As market volatility picks up, it’s a useful exercise to take a look back at stocks which rewarded investors over the long run for sticking through the tough times.
There aren’t too many companies over the last decade that are a better example of that than Netflix.
It started as a simple idea in the 1990’s to take on Blockbuster and other video rental stores: Monthly subscriptions to DVD rentals by mail. But a strong pivot to digital streaming, and then a remarkable and risky investment in content creation, has turned Netflix into one of the world’s preeminent media companies.
And you didn’t have to invest in the company right when it had its IPO to make Hollywood-style money.
Netflix was already a household name when it delivered its billionth DVD in February 2007. If you bought the stock then, you would have seen a compounded annual growth rate of 46 percent – more than 5 times the total return for the S&P 500 over the same period.
There were missteps along the way that investors had to slog through.
In July 2011, Netflix split the legacy DVD mailing business from its streaming service. Customers saw the split as a price hike and Netflix shed subscribers: more than 800,000 in a quarter.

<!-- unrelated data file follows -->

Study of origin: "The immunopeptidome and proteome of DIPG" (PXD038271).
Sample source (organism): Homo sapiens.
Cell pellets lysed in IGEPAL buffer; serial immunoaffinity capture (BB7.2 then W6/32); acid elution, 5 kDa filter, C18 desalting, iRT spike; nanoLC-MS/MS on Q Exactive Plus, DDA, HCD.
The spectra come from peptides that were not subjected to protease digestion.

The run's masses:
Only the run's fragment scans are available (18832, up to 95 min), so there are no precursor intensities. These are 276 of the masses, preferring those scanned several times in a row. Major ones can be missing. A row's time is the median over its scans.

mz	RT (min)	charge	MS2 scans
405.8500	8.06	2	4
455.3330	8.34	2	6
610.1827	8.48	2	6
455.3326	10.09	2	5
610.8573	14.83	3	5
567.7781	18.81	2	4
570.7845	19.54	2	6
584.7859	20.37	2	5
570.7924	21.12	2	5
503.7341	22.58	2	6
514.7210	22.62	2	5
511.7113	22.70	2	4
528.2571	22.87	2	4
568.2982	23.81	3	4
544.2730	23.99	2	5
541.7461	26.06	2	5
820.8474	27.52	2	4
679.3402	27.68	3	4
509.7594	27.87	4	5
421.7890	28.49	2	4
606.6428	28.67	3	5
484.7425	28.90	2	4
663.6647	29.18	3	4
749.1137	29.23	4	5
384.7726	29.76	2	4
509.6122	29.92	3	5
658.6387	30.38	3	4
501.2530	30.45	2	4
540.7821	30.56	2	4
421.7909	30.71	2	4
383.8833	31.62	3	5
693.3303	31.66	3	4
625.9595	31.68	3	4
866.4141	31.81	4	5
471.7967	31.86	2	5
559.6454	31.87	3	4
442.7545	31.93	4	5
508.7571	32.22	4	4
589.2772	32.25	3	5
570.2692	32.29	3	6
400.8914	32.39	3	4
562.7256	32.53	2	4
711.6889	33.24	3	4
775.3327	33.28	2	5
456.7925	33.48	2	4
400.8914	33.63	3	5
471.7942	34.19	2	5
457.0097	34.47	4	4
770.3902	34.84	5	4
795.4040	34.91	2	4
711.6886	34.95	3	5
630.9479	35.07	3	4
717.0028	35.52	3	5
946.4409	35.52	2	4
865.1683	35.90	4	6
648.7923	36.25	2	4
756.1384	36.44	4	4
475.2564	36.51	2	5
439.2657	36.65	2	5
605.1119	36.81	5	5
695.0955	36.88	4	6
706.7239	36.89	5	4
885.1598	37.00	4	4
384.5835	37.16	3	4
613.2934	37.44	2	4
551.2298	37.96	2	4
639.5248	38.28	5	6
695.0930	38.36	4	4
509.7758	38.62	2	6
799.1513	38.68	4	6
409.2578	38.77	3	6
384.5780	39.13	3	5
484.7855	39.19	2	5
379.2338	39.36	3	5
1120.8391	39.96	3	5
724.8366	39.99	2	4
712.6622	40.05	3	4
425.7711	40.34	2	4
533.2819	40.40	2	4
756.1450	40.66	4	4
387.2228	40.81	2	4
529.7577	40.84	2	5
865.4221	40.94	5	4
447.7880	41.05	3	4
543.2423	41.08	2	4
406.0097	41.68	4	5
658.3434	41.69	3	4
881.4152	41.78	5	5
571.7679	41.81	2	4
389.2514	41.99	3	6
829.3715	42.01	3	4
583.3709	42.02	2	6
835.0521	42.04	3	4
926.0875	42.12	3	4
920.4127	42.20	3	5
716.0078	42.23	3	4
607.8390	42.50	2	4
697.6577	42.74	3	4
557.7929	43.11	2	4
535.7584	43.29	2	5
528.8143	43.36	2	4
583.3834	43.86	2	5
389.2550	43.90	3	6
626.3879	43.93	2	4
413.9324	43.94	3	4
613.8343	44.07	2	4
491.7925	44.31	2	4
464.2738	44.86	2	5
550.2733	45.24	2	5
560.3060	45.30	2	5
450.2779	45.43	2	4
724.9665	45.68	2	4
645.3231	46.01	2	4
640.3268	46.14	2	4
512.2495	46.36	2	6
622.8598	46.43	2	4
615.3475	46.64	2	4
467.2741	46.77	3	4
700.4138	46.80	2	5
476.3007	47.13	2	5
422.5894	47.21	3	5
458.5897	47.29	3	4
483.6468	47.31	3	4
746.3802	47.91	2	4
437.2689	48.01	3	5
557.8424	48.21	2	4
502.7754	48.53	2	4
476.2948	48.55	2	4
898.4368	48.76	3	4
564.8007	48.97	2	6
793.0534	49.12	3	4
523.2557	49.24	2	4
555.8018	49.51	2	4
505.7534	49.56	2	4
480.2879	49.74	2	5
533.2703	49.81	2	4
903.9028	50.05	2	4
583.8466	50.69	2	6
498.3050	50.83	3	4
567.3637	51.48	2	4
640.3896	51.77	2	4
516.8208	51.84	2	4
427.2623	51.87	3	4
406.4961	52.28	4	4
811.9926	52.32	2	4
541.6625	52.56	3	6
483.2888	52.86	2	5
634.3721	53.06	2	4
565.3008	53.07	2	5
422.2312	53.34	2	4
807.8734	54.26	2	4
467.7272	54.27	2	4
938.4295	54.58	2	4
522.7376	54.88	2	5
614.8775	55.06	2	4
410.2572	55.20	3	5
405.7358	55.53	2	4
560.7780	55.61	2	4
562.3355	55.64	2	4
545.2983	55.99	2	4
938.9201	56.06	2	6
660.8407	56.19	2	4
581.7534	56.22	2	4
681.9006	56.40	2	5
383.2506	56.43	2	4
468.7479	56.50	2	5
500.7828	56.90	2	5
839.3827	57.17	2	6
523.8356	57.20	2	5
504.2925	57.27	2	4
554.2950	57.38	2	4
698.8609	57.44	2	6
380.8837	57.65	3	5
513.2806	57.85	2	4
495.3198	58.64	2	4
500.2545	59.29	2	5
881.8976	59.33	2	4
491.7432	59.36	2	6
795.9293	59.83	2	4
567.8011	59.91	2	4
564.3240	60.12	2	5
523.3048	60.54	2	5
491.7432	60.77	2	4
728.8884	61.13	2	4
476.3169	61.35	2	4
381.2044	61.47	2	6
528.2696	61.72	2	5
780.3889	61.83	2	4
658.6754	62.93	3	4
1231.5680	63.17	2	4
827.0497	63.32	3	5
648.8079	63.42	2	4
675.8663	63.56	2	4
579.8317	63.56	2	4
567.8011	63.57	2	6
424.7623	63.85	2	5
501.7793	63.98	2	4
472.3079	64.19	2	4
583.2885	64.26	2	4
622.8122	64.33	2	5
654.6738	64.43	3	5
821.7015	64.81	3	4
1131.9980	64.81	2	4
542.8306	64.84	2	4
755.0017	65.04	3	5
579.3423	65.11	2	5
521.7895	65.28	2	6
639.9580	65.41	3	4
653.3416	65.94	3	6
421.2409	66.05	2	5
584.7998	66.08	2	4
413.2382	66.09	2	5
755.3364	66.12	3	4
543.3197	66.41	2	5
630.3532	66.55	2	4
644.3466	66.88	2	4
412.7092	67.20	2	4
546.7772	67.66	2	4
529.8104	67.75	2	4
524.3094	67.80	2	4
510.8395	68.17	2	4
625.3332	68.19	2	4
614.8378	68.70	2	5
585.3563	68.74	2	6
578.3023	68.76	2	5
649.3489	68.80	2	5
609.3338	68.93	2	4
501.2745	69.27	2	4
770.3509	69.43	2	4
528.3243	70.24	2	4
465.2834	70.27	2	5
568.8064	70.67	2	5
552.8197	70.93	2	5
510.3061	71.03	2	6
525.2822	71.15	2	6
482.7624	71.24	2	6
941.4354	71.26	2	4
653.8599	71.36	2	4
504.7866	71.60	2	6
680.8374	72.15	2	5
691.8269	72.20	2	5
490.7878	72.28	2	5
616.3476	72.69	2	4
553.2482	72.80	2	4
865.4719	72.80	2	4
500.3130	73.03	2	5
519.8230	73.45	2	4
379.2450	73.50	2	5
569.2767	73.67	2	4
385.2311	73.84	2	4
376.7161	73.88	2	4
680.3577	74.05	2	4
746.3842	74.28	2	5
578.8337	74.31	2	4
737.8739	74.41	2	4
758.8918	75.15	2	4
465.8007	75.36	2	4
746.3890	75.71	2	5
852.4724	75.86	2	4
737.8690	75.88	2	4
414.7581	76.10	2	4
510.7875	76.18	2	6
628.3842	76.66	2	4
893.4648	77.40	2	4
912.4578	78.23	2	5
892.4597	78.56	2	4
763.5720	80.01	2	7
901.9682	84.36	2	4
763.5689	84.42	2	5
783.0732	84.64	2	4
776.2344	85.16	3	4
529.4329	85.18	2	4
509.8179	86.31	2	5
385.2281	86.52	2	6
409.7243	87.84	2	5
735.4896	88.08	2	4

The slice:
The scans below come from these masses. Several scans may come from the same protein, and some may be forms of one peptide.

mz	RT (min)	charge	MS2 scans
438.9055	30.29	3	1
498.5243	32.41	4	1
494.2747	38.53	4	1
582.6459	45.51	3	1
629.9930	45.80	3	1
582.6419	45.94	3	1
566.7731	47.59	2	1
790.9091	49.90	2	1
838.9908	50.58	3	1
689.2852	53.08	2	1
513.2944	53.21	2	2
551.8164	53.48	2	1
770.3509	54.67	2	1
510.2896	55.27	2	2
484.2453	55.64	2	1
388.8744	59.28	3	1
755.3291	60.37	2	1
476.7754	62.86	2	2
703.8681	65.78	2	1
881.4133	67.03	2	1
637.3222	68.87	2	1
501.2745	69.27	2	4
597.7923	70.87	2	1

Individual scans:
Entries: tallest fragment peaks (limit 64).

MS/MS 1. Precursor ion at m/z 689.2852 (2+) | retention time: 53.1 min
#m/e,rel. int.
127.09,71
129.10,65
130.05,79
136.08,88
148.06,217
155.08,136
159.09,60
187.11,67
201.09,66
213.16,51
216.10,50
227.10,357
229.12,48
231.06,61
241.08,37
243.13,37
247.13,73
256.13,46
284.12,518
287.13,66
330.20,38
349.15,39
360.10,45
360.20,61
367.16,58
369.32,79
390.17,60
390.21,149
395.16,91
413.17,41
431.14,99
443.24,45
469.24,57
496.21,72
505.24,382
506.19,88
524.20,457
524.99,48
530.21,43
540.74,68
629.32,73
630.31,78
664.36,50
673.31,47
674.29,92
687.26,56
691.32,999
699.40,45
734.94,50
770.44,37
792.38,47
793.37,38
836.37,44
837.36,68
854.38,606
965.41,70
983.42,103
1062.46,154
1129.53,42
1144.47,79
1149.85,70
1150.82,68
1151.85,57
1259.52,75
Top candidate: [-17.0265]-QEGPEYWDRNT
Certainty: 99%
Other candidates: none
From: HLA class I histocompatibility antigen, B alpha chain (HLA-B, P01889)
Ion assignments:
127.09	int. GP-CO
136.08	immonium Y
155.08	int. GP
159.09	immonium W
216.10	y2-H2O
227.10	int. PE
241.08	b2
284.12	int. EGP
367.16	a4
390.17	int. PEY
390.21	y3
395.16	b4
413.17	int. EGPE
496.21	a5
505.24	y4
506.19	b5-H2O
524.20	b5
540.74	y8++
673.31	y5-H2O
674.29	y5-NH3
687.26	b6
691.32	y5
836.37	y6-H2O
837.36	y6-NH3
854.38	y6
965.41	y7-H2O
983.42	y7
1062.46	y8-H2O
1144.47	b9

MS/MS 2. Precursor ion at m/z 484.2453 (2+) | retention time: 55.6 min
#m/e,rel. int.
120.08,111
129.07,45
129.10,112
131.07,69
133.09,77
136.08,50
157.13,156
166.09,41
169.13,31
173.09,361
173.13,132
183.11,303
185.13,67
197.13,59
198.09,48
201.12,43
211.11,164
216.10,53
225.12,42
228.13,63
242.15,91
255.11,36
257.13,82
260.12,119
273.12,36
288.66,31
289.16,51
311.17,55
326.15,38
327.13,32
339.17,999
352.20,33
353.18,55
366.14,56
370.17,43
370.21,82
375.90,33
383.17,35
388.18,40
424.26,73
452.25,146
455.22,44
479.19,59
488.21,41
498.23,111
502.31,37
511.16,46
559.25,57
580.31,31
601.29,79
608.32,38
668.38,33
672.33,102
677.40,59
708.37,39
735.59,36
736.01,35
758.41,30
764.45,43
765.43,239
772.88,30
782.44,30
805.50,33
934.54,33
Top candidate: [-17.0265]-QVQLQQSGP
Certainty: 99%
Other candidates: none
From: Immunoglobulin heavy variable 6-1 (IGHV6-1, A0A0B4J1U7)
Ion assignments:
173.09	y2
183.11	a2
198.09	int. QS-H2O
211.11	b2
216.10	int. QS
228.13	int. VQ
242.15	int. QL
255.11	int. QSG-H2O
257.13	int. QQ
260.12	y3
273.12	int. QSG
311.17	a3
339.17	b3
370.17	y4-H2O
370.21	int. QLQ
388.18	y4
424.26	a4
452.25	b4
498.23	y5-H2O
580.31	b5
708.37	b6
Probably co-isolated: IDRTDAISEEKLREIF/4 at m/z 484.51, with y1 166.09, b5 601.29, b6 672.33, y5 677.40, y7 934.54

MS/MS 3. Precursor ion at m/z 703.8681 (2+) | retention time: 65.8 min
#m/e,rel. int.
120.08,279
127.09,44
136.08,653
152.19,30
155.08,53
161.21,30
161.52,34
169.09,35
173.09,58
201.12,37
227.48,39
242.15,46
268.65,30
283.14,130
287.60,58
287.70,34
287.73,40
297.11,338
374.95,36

Instead of admitting a mistake, the company doubled down on the split and CEO Reed Hastings rebranded the DVD service ‘Qwikster.’ The criticism poured in from across Wall Street.
Hastings eventually apologized and reversed course, but it wasn’t in time to stop the bleeding. The stock lost more than 75 percent of its value by Christmas of that year.
But the fundamentals of the company were strong, with technology that consumers loved. If you bought $1000 of Netflix stock after the Qwikster debacle, it would be worth about $28,000 today.
And the big run-up in Netflix stock has been since it started producing its own original content. Mega hits like ‘Orange is the New Black’ and ‘House of Cards’ made the product a ‘must-have’ for many households across the country. Almost immediately, Netflix went from the way we stream movies to a competitor of HBO and other massive media conglomerates.
The company briefly became more valuable than Disney and Comcast earlier this year. That’s despite its 2017 revenue of $11 billion being just a fraction of the other powerhouses.
Of course, hindsight is 20/20. The stock is down more than 30 percent since its highs a few months ago and there are real questions about whether or not the company can continue growing at its current size (it currently streams content in 190 countries around the world).
But when the market falters, lessons learned from past investments in surging American companies can help you find the next opportunity.
What is today’s long bet?